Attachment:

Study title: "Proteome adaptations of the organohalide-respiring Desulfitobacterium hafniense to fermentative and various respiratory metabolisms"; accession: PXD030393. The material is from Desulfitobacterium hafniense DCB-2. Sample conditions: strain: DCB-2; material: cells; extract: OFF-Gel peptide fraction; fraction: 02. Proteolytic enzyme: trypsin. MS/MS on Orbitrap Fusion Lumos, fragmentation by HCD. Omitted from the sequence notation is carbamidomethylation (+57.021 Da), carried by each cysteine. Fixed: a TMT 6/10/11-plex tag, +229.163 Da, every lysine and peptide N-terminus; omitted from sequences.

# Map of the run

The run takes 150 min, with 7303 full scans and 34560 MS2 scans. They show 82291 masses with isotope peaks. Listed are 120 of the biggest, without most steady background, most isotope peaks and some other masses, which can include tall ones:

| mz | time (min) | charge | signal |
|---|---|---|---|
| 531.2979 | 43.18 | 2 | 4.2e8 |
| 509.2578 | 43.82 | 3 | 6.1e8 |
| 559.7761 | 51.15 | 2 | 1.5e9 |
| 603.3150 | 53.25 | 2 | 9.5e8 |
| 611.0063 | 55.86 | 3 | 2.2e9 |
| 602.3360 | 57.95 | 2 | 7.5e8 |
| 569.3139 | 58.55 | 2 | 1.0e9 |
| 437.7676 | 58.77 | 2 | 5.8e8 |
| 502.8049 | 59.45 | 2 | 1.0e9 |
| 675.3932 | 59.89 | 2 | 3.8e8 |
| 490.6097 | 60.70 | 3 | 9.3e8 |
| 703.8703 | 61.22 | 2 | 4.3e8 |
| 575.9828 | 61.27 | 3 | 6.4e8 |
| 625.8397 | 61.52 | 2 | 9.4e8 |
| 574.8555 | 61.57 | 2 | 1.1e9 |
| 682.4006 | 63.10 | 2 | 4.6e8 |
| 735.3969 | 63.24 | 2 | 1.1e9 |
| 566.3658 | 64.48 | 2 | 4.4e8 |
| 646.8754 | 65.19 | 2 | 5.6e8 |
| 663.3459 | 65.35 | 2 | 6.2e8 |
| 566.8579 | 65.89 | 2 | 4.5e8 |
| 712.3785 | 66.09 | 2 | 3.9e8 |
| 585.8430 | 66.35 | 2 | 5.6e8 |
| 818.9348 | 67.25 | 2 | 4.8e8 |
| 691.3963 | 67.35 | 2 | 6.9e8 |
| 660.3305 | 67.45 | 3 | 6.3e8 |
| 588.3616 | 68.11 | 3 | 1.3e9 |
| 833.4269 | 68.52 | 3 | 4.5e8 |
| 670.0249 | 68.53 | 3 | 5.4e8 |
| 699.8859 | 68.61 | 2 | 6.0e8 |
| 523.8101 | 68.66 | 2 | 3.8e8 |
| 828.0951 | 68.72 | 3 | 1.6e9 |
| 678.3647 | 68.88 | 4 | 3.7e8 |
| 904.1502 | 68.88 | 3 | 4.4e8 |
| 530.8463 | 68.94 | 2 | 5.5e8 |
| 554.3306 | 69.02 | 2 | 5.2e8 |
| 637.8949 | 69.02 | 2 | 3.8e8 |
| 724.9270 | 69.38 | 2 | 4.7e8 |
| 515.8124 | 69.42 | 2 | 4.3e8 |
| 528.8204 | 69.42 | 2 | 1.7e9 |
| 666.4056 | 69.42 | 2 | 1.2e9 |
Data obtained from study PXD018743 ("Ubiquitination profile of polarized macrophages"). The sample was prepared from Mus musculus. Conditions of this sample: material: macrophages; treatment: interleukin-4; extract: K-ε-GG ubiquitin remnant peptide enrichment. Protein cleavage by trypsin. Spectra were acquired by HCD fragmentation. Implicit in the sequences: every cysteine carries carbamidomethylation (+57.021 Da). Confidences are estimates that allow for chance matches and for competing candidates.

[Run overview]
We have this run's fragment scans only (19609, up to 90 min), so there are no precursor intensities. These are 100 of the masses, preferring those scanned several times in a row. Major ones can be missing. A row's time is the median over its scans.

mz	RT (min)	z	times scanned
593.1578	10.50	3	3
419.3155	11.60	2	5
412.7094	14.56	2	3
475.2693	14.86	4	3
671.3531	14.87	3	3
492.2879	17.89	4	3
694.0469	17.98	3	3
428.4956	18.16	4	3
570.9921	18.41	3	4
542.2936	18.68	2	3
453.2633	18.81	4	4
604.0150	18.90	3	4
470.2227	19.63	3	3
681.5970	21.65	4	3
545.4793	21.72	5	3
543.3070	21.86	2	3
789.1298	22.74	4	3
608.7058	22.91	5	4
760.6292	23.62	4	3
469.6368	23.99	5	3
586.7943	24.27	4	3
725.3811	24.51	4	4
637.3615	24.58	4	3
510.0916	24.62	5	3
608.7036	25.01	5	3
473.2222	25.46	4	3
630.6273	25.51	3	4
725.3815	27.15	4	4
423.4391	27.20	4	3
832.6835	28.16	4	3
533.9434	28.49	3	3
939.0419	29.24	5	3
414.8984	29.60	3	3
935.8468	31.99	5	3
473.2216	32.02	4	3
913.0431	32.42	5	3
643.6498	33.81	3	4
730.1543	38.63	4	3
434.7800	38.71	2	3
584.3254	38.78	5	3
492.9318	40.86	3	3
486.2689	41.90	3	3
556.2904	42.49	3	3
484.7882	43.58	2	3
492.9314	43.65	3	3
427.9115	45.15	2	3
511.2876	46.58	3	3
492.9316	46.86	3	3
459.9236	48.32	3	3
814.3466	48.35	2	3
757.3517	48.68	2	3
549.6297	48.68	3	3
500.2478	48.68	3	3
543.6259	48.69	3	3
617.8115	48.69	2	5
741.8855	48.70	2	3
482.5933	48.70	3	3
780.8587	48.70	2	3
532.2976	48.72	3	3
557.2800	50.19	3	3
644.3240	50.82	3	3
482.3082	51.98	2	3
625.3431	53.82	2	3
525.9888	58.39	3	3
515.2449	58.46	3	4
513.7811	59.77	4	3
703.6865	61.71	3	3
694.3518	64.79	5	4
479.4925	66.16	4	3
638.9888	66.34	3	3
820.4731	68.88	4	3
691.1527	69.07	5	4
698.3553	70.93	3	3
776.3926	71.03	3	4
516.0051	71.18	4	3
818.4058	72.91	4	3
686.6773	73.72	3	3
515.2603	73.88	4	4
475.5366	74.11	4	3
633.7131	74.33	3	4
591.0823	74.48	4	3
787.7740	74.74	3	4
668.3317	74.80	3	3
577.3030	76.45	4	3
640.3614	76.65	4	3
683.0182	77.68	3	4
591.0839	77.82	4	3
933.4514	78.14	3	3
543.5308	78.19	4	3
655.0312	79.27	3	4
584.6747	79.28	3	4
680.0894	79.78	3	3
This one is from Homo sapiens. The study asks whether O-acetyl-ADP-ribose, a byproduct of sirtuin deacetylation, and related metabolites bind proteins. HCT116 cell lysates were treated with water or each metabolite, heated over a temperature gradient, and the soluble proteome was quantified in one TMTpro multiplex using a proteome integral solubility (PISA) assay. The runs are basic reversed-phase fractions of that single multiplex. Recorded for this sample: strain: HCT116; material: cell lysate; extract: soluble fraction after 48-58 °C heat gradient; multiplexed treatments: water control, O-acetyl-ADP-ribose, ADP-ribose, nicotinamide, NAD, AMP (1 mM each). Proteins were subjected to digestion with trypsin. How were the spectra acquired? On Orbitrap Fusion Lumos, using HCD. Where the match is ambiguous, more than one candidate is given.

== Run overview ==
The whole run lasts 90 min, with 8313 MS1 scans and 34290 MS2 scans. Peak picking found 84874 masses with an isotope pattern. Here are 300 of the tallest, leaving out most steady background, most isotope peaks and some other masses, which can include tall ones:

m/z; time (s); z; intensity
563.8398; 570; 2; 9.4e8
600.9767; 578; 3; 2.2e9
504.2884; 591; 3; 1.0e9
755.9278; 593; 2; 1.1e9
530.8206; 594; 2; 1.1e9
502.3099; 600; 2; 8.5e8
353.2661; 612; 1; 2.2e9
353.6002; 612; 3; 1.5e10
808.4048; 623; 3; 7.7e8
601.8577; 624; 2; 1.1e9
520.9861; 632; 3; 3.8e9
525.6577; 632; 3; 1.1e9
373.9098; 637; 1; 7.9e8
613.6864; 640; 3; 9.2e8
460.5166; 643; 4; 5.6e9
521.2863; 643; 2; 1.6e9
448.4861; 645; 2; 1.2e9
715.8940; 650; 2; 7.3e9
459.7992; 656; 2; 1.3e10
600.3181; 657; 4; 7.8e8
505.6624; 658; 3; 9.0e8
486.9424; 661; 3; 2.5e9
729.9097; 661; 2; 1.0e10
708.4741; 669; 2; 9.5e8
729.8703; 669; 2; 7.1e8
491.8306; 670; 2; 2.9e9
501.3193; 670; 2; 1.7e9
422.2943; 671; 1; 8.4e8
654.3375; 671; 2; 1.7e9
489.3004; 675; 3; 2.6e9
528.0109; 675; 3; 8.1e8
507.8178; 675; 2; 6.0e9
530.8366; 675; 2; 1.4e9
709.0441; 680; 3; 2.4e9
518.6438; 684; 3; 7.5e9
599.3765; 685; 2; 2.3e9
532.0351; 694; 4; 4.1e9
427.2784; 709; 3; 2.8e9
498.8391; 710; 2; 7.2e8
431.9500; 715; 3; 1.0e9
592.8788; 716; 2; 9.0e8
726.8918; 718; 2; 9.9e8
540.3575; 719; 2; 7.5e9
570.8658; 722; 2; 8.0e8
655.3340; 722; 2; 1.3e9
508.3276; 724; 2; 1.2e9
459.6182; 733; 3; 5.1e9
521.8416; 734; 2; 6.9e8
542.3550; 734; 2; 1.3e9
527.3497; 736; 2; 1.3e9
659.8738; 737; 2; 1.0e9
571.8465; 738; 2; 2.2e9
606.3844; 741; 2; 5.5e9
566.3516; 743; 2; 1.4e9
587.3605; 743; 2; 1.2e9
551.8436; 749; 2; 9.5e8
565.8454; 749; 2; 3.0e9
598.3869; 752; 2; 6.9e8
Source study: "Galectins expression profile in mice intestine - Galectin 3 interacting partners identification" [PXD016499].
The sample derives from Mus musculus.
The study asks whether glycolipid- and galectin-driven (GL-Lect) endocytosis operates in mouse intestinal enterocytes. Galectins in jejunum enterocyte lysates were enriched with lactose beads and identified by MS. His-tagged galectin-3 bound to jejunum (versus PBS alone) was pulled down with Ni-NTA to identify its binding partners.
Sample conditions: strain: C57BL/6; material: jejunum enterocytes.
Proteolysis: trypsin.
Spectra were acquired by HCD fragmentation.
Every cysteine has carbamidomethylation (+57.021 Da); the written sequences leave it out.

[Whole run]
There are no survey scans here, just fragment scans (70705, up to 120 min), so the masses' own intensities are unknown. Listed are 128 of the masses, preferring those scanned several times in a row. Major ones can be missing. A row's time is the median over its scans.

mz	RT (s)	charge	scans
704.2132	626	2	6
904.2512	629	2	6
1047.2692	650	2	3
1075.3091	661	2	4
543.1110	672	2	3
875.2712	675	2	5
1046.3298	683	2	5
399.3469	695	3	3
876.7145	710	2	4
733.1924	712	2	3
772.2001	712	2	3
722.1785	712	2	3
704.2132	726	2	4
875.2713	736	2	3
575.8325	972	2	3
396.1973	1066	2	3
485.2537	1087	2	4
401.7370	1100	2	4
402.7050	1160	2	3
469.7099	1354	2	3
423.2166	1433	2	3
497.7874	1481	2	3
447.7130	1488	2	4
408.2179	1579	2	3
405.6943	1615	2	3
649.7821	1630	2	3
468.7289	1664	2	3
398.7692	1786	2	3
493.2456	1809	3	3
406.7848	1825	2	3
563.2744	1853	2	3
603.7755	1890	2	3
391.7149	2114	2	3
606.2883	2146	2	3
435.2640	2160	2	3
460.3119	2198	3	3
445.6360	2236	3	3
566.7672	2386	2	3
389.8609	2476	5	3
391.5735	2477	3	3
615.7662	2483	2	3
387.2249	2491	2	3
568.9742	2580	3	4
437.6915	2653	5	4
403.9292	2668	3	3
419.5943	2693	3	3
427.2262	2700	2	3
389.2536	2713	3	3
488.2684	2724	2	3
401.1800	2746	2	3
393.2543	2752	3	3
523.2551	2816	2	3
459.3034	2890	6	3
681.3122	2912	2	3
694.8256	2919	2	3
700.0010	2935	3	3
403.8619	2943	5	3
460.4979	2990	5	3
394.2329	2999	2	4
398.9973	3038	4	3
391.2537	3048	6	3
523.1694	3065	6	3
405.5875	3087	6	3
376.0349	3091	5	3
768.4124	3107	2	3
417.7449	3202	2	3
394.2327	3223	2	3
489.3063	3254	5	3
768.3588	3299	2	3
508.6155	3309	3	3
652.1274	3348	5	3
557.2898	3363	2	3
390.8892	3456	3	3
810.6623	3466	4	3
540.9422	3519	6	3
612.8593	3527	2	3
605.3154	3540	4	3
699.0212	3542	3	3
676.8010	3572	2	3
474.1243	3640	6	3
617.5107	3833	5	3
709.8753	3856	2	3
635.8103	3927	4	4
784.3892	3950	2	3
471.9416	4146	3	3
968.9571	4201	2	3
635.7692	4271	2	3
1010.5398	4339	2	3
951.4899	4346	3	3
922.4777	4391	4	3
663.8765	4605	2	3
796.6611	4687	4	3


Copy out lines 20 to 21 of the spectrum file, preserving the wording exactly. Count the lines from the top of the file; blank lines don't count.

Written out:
| 574.8555 | 61.57 | 2 | 1.1e9 |
| 682.4006 | 63.10 | 2 | 4.6e8 |